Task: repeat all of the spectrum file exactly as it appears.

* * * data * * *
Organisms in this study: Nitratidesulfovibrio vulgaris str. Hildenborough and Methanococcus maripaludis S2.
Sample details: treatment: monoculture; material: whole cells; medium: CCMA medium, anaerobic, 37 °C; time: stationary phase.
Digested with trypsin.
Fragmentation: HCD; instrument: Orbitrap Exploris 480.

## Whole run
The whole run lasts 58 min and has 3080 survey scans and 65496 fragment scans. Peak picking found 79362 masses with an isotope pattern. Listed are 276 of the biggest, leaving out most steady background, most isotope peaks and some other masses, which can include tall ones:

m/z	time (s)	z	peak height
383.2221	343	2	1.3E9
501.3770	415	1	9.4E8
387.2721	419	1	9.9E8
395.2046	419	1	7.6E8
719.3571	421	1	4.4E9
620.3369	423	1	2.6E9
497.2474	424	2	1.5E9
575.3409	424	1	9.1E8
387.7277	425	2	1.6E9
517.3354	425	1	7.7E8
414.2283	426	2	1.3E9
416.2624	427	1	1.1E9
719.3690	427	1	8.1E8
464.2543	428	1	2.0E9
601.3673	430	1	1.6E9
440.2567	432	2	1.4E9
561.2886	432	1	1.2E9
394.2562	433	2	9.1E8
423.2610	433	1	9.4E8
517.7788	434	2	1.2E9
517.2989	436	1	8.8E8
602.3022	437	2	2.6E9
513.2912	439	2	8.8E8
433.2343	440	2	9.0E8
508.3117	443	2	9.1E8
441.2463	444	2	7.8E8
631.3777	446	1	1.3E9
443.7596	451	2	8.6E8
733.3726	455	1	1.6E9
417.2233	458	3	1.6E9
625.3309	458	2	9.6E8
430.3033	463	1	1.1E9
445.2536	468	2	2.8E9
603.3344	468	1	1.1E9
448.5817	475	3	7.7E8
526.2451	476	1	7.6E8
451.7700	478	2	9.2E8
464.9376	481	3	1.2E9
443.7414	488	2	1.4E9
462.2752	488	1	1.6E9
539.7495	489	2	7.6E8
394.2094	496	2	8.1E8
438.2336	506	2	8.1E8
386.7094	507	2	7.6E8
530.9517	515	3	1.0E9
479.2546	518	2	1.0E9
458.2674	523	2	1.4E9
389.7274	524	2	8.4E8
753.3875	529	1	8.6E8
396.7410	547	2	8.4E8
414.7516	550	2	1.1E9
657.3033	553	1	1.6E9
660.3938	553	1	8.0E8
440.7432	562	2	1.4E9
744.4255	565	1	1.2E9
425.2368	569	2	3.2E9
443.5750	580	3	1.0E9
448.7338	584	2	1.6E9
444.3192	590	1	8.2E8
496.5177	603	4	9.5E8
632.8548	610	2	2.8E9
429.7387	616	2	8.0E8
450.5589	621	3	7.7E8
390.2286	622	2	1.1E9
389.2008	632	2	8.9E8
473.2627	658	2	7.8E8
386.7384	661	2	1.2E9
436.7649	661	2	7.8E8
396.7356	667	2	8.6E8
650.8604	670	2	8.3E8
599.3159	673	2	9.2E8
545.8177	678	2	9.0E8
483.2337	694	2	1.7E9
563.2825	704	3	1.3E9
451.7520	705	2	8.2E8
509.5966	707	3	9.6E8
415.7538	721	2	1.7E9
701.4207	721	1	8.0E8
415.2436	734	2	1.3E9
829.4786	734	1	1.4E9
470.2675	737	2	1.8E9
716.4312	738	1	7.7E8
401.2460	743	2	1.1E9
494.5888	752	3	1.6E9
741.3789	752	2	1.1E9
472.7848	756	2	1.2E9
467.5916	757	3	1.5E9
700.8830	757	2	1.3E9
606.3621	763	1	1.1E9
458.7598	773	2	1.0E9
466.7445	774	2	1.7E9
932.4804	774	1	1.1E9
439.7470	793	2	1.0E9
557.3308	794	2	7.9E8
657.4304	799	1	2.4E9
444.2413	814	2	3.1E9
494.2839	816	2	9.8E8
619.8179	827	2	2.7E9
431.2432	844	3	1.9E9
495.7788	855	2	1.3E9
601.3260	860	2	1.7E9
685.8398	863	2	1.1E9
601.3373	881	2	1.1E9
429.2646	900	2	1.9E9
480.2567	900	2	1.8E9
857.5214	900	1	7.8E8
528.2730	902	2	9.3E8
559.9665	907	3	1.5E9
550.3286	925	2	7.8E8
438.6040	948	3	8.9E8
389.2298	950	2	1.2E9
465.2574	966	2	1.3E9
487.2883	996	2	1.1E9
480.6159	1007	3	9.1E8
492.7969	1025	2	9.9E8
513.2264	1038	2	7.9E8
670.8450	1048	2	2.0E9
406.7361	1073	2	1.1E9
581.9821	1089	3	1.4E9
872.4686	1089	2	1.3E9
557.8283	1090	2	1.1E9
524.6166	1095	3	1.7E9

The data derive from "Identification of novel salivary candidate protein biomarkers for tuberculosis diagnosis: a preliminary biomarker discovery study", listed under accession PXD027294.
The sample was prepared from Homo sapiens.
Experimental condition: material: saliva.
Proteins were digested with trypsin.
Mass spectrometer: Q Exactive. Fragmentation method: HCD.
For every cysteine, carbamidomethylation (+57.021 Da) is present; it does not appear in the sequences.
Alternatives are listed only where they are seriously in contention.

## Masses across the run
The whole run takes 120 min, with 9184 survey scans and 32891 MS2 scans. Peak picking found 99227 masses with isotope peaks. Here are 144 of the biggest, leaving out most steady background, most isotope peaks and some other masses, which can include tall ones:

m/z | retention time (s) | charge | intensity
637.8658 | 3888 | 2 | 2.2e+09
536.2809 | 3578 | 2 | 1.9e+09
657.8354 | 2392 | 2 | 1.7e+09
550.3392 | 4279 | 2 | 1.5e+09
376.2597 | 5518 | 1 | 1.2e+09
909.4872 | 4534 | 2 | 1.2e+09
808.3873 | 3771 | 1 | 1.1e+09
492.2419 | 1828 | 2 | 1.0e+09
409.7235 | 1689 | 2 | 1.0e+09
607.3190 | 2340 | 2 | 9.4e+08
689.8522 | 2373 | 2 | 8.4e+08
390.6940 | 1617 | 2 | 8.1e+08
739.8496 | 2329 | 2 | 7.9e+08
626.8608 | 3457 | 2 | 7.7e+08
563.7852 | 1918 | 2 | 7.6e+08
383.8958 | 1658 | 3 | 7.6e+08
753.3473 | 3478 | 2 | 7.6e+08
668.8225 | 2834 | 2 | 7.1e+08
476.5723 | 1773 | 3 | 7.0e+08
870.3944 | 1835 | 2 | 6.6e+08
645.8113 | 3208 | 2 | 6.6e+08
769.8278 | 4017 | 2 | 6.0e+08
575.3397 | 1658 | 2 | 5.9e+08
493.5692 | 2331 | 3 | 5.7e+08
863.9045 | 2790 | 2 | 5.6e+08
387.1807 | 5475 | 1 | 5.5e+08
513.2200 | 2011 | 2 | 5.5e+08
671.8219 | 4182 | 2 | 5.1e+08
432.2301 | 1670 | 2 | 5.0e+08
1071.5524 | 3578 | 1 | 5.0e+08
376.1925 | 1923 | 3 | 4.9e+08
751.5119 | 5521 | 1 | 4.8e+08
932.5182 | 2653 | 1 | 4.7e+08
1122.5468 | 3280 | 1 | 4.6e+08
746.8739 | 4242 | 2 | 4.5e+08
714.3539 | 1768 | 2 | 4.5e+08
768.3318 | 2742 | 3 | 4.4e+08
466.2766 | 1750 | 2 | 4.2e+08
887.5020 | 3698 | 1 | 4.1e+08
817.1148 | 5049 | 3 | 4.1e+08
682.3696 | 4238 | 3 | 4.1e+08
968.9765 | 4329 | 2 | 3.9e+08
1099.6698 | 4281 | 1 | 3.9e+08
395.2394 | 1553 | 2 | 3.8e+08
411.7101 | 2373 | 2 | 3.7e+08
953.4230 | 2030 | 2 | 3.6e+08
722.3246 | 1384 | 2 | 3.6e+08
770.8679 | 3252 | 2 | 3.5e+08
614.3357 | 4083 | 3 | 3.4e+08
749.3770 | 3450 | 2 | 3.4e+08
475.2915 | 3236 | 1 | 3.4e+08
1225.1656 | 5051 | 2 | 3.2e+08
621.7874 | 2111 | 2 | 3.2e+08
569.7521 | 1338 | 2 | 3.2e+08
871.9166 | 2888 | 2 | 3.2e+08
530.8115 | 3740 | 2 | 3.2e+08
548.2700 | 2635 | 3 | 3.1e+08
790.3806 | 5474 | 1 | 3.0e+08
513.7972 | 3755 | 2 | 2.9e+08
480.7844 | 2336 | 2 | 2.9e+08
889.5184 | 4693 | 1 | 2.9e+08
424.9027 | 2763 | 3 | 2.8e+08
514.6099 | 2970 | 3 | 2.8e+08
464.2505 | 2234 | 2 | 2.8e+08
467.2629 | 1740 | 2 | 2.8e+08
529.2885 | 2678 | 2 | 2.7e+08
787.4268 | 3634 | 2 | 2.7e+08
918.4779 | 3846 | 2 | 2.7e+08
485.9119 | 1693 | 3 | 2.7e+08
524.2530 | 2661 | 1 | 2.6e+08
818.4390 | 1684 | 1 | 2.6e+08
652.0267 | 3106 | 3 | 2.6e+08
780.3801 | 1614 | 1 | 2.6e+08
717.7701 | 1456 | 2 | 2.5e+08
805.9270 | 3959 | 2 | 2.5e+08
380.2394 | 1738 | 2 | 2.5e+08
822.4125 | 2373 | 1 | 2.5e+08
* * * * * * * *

Organisms in this study: Nitratidesulfovibrio vulgaris str. Hildenborough and Methanococcus maripaludis S2.
Sample details: treatment: monoculture; material: whole cells; medium: CCMA medium, anaerobic, 37 °C; time: stationary phase.
Digested with trypsin.
Fragmentation: HCD; instrument: Orbitrap Exploris 480.

## Whole run
The whole run lasts 58 min and has 3080 survey scans and 65496 fragment scans. Peak picking found 79362 masses with an isotope pattern. Listed are 276 of the biggest, leaving out most steady background, most isotope peaks and some other masses, which can include tall ones:

m/z	time (s)	z	peak height
383.2221	343	2	1.3E9
501.3770	415	1	9.4E8
387.2721	419	1	9.9E8
395.2046	419	1	7.6E8
719.3571	421	1	4.4E9
620.3369	423	1	2.6E9
497.2474	424	2	1.5E9
575.3409	424	1	9.1E8
387.7277	425	2	1.6E9
517.3354	425	1	7.7E8
414.2283	426	2	1.3E9
416.2624	427	1	1.1E9
719.3690	427	1	8.1E8
464.2543	428	1	2.0E9
601.3673	430	1	1.6E9
440.2567	432	2	1.4E9
561.2886	432	1	1.2E9
394.2562	433	2	9.1E8
423.2610	433	1	9.4E8
517.7788	434	2	1.2E9
517.2989	436	1	8.8E8
602.3022	437	2	2.6E9
513.2912	439	2	8.8E8
433.2343	440	2	9.0E8
508.3117	443	2	9.1E8
441.2463	444	2	7.8E8
631.3777	446	1	1.3E9
443.7596	451	2	8.6E8
733.3726	455	1	1.6E9
417.2233	458	3	1.6E9
625.3309	458	2	9.6E8
430.3033	463	1	1.1E9
445.2536	468	2	2.8E9
603.3344	468	1	1.1E9
448.5817	475	3	7.7E8
526.2451	476	1	7.6E8
451.7700	478	2	9.2E8
464.9376	481	3	1.2E9
443.7414	488	2	1.4E9
462.2752	488	1	1.6E9
539.7495	489	2	7.6E8
394.2094	496	2	8.1E8
438.2336	506	2	8.1E8
386.7094	507	2	7.6E8
530.9517	515	3	1.0E9
479.2546	518	2	1.0E9
458.2674	523	2	1.4E9
389.7274	524	2	8.4E8
753.3875	529	1	8.6E8
396.7410	547	2	8.4E8
414.7516	550	2	1.1E9
657.3033	553	1	1.6E9
660.3938	553	1	8.0E8
440.7432	562	2	1.4E9
744.4255	565	1	1.2E9
425.2368	569	2	3.2E9
443.5750	580	3	1.0E9
448.7338	584	2	1.6E9
444.3192	590	1	8.2E8
496.5177	603	4	9.5E8
632.8548	610	2	2.8E9
429.7387	616	2	8.0E8
450.5589	621	3	7.7E8
390.2286	622	2	1.1E9
389.2008	632	2	8.9E8
473.2627	658	2	7.8E8
386.7384	661	2	1.2E9
436.7649	661	2	7.8E8
396.7356	667	2	8.6E8
650.8604	670	2	8.3E8
599.3159	673	2	9.2E8
545.8177	678	2	9.0E8
483.2337	694	2	1.7E9
563.2825	704	3	1.3E9
451.7520	705	2	8.2E8
509.5966	707	3	9.6E8
415.7538	721	2	1.7E9
701.4207	721	1	8.0E8
415.2436	734	2	1.3E9
829.4786	734	1	1.4E9
470.2675	737	2	1.8E9
716.4312	738	1	7.7E8
401.2460	743	2	1.1E9
494.5888	752	3	1.6E9
741.3789	752	2	1.1E9
472.7848	756	2	1.2E9
467.5916	757	3	1.5E9
700.8830	757	2	1.3E9
606.3621	763	1	1.1E9
458.7598	773	2	1.0E9
466.7445	774	2	1.7E9
932.4804	774	1	1.1E9
439.7470	793	2	1.0E9
557.3308	794	2	7.9E8
657.4304	799	1	2.4E9
444.2413	814	2	3.1E9
494.2839	816	2	9.8E8
619.8179	827	2	2.7E9
431.2432	844	3	1.9E9
495.7788	855	2	1.3E9
601.3260	860	2	1.7E9
685.8398	863	2	1.1E9
601.3373	881	2	1.1E9
429.2646	900	2	1.9E9
480.2567	900	2	1.8E9
857.5214	900	1	7.8E8
528.2730	902	2	9.3E8
559.9665	907	3	1.5E9
550.3286	925	2	7.8E8
438.6040	948	3	8.9E8
389.2298	950	2	1.2E9
465.2574	966	2	1.3E9
487.2883	996	2	1.1E9
480.6159	1007	3	9.1E8
492.7969	1025	2	9.9E8
513.2264	1038	2	7.9E8
670.8450	1048	2	2.0E9
406.7361	1073	2	1.1E9
581.9821	1089	3	1.4E9
872.4686	1089	2	1.3E9
557.8283	1090	2	1.1E9
524.6166	1095	3	1.7E9

The data derive from "Identification of novel salivary candidate protein biomarkers for tuberculosis diagnosis: a preliminary biomarker discovery study", listed under accession PXD027294.
The sample was prepared from Homo sapiens.
Experimental condition: material: saliva.
Proteins were digested with trypsin.
Mass spectrometer: Q Exactive. Fragmentation method: HCD.
For every cysteine, carbamidomethylation (+57.021 Da) is present; it does not appear in the sequences.
Alternatives are listed only where they are seriously in contention.

## Masses across the run
The whole run takes 120 min, with 9184 survey scans and 32891 MS2 scans. Peak picking found 99227 masses with isotope peaks. Here are 144 of the biggest, leaving out most steady background, most isotope peaks and some other masses, which can include tall ones:

m/z | retention time (s) | charge | intensity
637.8658 | 3888 | 2 | 2.2e+09
536.2809 | 3578 | 2 | 1.9e+09
657.8354 | 2392 | 2 | 1.7e+09
550.3392 | 4279 | 2 | 1.5e+09
376.2597 | 5518 | 1 | 1.2e+09
909.4872 | 4534 | 2 | 1.2e+09
808.3873 | 3771 | 1 | 1.1e+09
492.2419 | 1828 | 2 | 1.0e+09
409.7235 | 1689 | 2 | 1.0e+09
607.3190 | 2340 | 2 | 9.4e+08
689.8522 | 2373 | 2 | 8.4e+08
390.6940 | 1617 | 2 | 8.1e+08
739.8496 | 2329 | 2 | 7.9e+08
626.8608 | 3457 | 2 | 7.7e+08
563.7852 | 1918 | 2 | 7.6e+08
383.8958 | 1658 | 3 | 7.6e+08
753.3473 | 3478 | 2 | 7.6e+08
668.8225 | 2834 | 2 | 7.1e+08
476.5723 | 1773 | 3 | 7.0e+08
870.3944 | 1835 | 2 | 6.6e+08
645.8113 | 3208 | 2 | 6.6e+08
769.8278 | 4017 | 2 | 6.0e+08
575.3397 | 1658 | 2 | 5.9e+08
493.5692 | 2331 | 3 | 5.7e+08
863.9045 | 2790 | 2 | 5.6e+08
387.1807 | 5475 | 1 | 5.5e+08
513.2200 | 2011 | 2 | 5.5e+08
671.8219 | 4182 | 2 | 5.1e+08
432.2301 | 1670 | 2 | 5.0e+08
1071.5524 | 3578 | 1 | 5.0e+08
376.1925 | 1923 | 3 | 4.9e+08
751.5119 | 5521 | 1 | 4.8e+08
932.5182 | 2653 | 1 | 4.7e+08
1122.5468 | 3280 | 1 | 4.6e+08
746.8739 | 4242 | 2 | 4.5e+08
714.3539 | 1768 | 2 | 4.5e+08
768.3318 | 2742 | 3 | 4.4e+08
466.2766 | 1750 | 2 | 4.2e+08
887.5020 | 3698 | 1 | 4.1e+08
817.1148 | 5049 | 3 | 4.1e+08
682.3696 | 4238 | 3 | 4.1e+08
968.9765 | 4329 | 2 | 3.9e+08
1099.6698 | 4281 | 1 | 3.9e+08
395.2394 | 1553 | 2 | 3.8e+08
411.7101 | 2373 | 2 | 3.7e+08
953.4230 | 2030 | 2 | 3.6e+08
722.3246 | 1384 | 2 | 3.6e+08
770.8679 | 3252 | 2 | 3.5e+08
614.3357 | 4083 | 3 | 3.4e+08
749.3770 | 3450 | 2 | 3.4e+08
475.2915 | 3236 | 1 | 3.4e+08
1225.1656 | 5051 | 2 | 3.2e+08
621.7874 | 2111 | 2 | 3.2e+08
569.7521 | 1338 | 2 | 3.2e+08
871.9166 | 2888 | 2 | 3.2e+08
530.8115 | 3740 | 2 | 3.2e+08
548.2700 | 2635 | 3 | 3.1e+08
790.3806 | 5474 | 1 | 3.0e+08
513.7972 | 3755 | 2 | 2.9e+08
480.7844 | 2336 | 2 | 2.9e+08
889.5184 | 4693 | 1 | 2.9e+08
424.9027 | 2763 | 3 | 2.8e+08
514.6099 | 2970 | 3 | 2.8e+08
464.2505 | 2234 | 2 | 2.8e+08
467.2629 | 1740 | 2 | 2.8e+08
529.2885 | 2678 | 2 | 2.7e+08
787.4268 | 3634 | 2 | 2.7e+08
918.4779 | 3846 | 2 | 2.7e+08
485.9119 | 1693 | 3 | 2.7e+08
524.2530 | 2661 | 1 | 2.6e+08
818.4390 | 1684 | 1 | 2.6e+08
652.0267 | 3106 | 3 | 2.6e+08
780.3801 | 1614 | 1 | 2.6e+08
717.7701 | 1456 | 2 | 2.5e+08
805.9270 | 3959 | 2 | 2.5e+08
380.2394 | 1738 | 2 | 2.5e+08
822.4125 | 2373 | 1 | 2.5e+08